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Serving: WI

Farm siblings need to work through differences

Harlen Persinger Scenic view of farmstead and crop fields
GETTING ALONG: Whether based on emotion or differences in business strategy, conflicts need to be dealt with and resolved before they damage long-term relationships.
Legal Matters: Siblings who manage a farm together can run into several problems. Here’s some help for how to resolve issues fairly.

Often, today’s larger farm operations were, or will be, transferred to two or more successors with the expectation that they will successfully work together and co-manage the continuing farm business. Each year we are asked to assist sibling partners dealing with challenging issues and conflict. Consider several of the challenges commonly raised by our farm clients:

Dealing with conflicts. A sibling may be frustrated in working with the other siblings and feel that he or she is not being treated fairly or respected. The other siblings may believe one sibling is taking personal advantage or “watching out for himself.” Siblings inherently have different personalities, management styles, needs for control and personal goals. Unresolved frustrations and conflicts fester and may become worse than they actually are — damaging relationships more than they should.

Whether based on emotion or differences in business strategy, conflicts need to be faced, dealt with and resolved before they damage long-term relationships. Dealing with conflicts may be the most important thing you do. Take the time to understand each person’s frustrations and proactively work to find practical solutions. When necessary, conflict resolution may benefit from involving an outside mediator.

Shared decision-making. Siblings (and their parents) often try to avoid the challenge of shared decision-making by assigning each person his or her own management area. A sibling may be the best person to assume the specific responsibilities of a management position. Unfortunately, the sibling may believe he or she “controls” this area and has the right to manage it as he or she deems best. The sibling then resists changes sought by the other siblings.

In effective partnerships, major decisions are made by the management team. But each sibling needs to accept accountability and the input (i.e., constructive criticism) of others, and be willing to make changes — even changes that are not his or her preference. Even a senior partner must be willing to accept new management practices and eventually turn over all or part of his management area to a successor.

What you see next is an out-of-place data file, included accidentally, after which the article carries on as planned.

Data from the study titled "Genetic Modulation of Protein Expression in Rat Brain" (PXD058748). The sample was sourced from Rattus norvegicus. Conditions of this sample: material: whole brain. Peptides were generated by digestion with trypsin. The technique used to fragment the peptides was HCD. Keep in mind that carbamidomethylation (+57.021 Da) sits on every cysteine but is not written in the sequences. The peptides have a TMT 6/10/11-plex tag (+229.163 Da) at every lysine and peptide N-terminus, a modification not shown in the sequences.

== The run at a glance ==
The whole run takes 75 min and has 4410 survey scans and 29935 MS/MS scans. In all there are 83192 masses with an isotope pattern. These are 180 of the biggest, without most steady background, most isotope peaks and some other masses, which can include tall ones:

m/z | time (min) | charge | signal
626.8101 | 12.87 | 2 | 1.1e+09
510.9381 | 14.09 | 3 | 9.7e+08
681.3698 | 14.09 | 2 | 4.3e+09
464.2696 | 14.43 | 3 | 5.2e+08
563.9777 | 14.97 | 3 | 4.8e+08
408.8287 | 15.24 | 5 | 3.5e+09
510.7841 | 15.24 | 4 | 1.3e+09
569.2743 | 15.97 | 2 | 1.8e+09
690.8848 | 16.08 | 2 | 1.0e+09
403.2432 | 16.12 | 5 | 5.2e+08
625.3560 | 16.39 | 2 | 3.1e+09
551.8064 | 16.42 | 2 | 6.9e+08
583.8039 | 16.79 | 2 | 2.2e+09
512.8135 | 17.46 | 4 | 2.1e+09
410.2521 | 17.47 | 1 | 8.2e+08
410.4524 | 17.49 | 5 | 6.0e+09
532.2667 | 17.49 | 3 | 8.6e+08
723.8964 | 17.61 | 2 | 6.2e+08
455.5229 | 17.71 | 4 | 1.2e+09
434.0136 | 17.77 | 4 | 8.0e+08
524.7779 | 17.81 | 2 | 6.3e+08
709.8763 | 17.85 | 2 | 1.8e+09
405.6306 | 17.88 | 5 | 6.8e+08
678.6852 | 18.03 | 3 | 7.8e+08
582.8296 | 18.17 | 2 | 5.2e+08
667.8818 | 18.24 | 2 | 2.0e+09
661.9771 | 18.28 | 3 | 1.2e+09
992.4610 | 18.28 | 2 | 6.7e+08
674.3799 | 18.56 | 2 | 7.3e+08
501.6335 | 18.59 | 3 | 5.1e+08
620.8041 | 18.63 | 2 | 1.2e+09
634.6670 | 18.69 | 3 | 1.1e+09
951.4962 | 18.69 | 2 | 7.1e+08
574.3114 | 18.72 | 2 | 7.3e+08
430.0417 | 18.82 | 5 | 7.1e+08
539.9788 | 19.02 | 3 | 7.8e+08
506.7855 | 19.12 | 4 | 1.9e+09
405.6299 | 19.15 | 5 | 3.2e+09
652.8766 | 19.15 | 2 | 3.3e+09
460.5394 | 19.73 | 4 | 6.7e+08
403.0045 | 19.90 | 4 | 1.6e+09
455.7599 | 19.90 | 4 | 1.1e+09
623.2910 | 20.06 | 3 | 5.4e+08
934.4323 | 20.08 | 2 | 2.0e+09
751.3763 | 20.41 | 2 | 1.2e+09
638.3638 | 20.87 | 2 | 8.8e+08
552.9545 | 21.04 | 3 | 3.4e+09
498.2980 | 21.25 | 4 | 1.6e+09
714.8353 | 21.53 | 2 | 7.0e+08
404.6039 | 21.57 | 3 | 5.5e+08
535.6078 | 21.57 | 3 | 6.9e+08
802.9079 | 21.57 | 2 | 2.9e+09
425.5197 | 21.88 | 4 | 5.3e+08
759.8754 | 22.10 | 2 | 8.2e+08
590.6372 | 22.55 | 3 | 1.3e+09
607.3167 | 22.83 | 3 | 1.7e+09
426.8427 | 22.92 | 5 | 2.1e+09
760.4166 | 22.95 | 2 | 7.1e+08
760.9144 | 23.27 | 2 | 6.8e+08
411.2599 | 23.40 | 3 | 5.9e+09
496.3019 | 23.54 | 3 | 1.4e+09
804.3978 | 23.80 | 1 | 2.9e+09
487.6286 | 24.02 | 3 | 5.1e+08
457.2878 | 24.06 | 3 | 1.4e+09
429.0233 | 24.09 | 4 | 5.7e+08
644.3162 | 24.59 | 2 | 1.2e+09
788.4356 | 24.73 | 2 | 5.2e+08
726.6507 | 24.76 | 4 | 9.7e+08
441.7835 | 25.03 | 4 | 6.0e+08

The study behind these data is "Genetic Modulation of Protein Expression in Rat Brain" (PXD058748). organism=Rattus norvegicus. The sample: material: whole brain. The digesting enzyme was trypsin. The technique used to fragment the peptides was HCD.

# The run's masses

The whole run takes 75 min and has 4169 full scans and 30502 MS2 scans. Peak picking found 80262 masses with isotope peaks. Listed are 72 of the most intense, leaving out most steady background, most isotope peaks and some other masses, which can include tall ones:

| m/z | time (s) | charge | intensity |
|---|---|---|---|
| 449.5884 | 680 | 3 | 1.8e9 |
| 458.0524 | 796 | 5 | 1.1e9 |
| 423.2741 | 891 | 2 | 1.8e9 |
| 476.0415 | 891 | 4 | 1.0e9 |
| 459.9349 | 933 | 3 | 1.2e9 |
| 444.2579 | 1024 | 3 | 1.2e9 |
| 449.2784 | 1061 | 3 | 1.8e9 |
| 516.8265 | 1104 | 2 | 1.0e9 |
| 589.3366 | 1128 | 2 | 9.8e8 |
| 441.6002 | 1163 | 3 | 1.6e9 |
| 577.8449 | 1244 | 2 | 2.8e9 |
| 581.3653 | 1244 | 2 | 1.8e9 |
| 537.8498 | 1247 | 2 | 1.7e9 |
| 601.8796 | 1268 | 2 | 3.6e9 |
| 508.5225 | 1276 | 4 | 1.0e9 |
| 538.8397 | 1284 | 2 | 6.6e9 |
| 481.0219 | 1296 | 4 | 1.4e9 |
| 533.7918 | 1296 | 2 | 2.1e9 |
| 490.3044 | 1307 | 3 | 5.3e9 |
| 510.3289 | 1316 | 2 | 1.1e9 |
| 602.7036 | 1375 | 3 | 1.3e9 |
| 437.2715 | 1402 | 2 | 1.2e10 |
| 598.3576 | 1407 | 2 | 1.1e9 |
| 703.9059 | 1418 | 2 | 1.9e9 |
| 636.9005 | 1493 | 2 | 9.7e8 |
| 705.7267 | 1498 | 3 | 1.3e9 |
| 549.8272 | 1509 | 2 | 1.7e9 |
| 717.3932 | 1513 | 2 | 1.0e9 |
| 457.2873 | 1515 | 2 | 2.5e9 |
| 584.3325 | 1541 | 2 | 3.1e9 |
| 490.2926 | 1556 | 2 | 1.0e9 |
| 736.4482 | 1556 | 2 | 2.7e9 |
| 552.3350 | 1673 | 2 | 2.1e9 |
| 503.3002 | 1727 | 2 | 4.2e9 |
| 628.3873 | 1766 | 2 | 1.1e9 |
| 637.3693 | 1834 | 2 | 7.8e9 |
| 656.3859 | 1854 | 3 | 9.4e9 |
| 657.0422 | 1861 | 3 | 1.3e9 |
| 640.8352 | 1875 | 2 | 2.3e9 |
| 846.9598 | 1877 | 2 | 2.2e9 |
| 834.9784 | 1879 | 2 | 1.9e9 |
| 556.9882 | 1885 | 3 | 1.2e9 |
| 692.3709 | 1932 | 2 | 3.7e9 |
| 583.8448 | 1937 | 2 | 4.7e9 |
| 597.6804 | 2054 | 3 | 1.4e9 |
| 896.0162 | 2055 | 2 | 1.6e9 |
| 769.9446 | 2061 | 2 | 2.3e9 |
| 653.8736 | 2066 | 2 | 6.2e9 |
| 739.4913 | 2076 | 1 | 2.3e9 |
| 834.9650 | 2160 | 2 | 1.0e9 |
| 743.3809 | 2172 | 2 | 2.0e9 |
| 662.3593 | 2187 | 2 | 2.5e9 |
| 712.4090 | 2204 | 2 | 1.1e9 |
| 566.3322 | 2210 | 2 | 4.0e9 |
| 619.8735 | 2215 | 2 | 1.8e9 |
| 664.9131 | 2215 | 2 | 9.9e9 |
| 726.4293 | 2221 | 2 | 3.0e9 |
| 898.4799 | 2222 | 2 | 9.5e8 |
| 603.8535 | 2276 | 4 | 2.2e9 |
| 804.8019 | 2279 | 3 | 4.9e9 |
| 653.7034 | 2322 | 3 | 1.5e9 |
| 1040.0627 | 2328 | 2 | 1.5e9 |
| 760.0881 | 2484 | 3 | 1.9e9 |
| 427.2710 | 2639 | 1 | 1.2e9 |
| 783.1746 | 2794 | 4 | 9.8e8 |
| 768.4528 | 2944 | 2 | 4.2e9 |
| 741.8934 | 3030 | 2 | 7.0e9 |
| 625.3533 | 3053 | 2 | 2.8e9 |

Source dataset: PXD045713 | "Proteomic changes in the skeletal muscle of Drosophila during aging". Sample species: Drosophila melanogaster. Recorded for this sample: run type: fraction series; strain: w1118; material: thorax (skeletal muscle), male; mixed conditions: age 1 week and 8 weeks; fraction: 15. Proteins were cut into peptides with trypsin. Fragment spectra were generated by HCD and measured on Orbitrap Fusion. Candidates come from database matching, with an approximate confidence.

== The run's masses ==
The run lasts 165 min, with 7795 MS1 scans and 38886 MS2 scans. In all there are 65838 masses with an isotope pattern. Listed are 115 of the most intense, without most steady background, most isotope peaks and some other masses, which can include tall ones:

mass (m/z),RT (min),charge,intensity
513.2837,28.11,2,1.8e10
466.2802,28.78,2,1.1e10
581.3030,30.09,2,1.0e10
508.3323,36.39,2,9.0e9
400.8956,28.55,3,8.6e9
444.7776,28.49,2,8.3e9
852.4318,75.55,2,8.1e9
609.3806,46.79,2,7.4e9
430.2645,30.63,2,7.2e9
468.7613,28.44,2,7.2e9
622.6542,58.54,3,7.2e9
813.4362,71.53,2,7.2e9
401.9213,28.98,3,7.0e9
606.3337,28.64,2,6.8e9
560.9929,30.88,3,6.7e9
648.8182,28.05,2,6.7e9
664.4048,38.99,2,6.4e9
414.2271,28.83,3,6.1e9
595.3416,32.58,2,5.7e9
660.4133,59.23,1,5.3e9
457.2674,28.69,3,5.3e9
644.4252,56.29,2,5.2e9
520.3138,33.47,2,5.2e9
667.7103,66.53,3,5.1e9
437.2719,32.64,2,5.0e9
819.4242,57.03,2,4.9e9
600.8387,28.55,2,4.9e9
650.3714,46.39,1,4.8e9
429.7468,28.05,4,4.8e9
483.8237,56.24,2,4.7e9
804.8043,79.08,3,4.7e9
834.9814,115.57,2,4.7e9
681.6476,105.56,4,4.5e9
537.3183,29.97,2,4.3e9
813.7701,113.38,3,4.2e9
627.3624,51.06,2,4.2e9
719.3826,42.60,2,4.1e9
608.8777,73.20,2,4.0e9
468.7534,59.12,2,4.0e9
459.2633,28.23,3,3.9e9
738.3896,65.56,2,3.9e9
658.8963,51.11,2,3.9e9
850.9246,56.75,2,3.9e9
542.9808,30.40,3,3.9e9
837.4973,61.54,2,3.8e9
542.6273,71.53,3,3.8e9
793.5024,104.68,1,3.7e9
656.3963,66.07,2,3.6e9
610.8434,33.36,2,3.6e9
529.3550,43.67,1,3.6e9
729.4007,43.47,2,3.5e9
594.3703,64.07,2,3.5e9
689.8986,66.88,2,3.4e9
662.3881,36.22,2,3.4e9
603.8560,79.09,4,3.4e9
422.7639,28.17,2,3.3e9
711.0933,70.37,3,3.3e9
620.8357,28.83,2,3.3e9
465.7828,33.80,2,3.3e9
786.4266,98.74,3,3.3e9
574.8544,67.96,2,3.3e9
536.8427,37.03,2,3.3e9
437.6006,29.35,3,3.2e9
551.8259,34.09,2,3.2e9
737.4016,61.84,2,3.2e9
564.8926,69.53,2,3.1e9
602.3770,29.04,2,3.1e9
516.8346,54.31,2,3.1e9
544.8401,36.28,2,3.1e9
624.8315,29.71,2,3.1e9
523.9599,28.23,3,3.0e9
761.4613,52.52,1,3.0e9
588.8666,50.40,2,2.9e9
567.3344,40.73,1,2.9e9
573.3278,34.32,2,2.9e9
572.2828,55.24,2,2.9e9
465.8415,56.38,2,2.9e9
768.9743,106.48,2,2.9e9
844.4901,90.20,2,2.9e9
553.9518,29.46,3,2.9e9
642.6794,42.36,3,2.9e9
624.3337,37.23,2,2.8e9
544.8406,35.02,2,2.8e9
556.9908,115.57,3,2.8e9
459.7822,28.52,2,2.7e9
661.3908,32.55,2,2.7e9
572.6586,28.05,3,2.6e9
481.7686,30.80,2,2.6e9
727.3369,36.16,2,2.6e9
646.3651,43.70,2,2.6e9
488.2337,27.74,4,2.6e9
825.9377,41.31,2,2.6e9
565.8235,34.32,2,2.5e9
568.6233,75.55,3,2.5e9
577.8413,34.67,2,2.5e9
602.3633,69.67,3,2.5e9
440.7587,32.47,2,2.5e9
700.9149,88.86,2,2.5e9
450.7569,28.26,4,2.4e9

The management team needs to meet frequently and sometimes formally to get on the same game plan. Everyone must accept that accountability. Change is essential to a successful farm business, and each involved member will be affected.

Allocation of work. In recent years, differences in siblings’ objectives for balancing work and personal life have become more common.

A sibling may work long hours and seldom have weekends off or vacation time. Another sibling may demand “normal” work hours to balance his work life and personal life. He or she may want more time with a spouse and children and to participate in the children’s school and sports activities. A sibling may give priority to his Wisconsin addiction of hunting, fishing, snowmobiling or camping. Another partner may demand “limited” work hours to focus on raising children and all the related issues. A senior partner may just want to slow down and work fewer hours, or buy a Speedo and winter in Florida.

These differences often cause an unfair sharing of farm obligations among the involved family members.

The relative contribution by each sibling and other family members should be objectively evaluated, at least annually. Compensation should be based on each person’s actual work, effort and responsibilities, while still meeting the senior partners’ needs for long-term income and financial security. A compensation policy should be blended with the plan for transfer of farm equity, which may not be equal among the siblings.

The cousin generation. Adam and Ben’s parents transferred the farm to them equally. Adam and Ben are committed to continuing the family farm legacy and want to transfer the farm to their respective successors. Adam believes his son should eventually own his 50% interest and that Ben’s two involved children should eventually own 25% each. Ben believes the three cousins should end up as equal owners, since they will be partnering in the work and management of the farm.

Each brother must accept the underlying values that inclusion in the farm business is an earned right, not a family right, and that each future successor must be willing to do the work that needs to be done, not just the work he or she wants to do.

Adam and Ben need to work through this important issue and come to a transfer plan that is equitable to the next generation. Their decision needs to be documented through an effective operating agreement, leases, options and a buy-sell agreement that facilitates transfers to the successors and provides Adam and Ben and their spouses with long-term financial security.

Twohig is a partner in the agricultural law firm of Twohig, Rietbrock, Schneider and Halbach. Call him at 920-849-4999.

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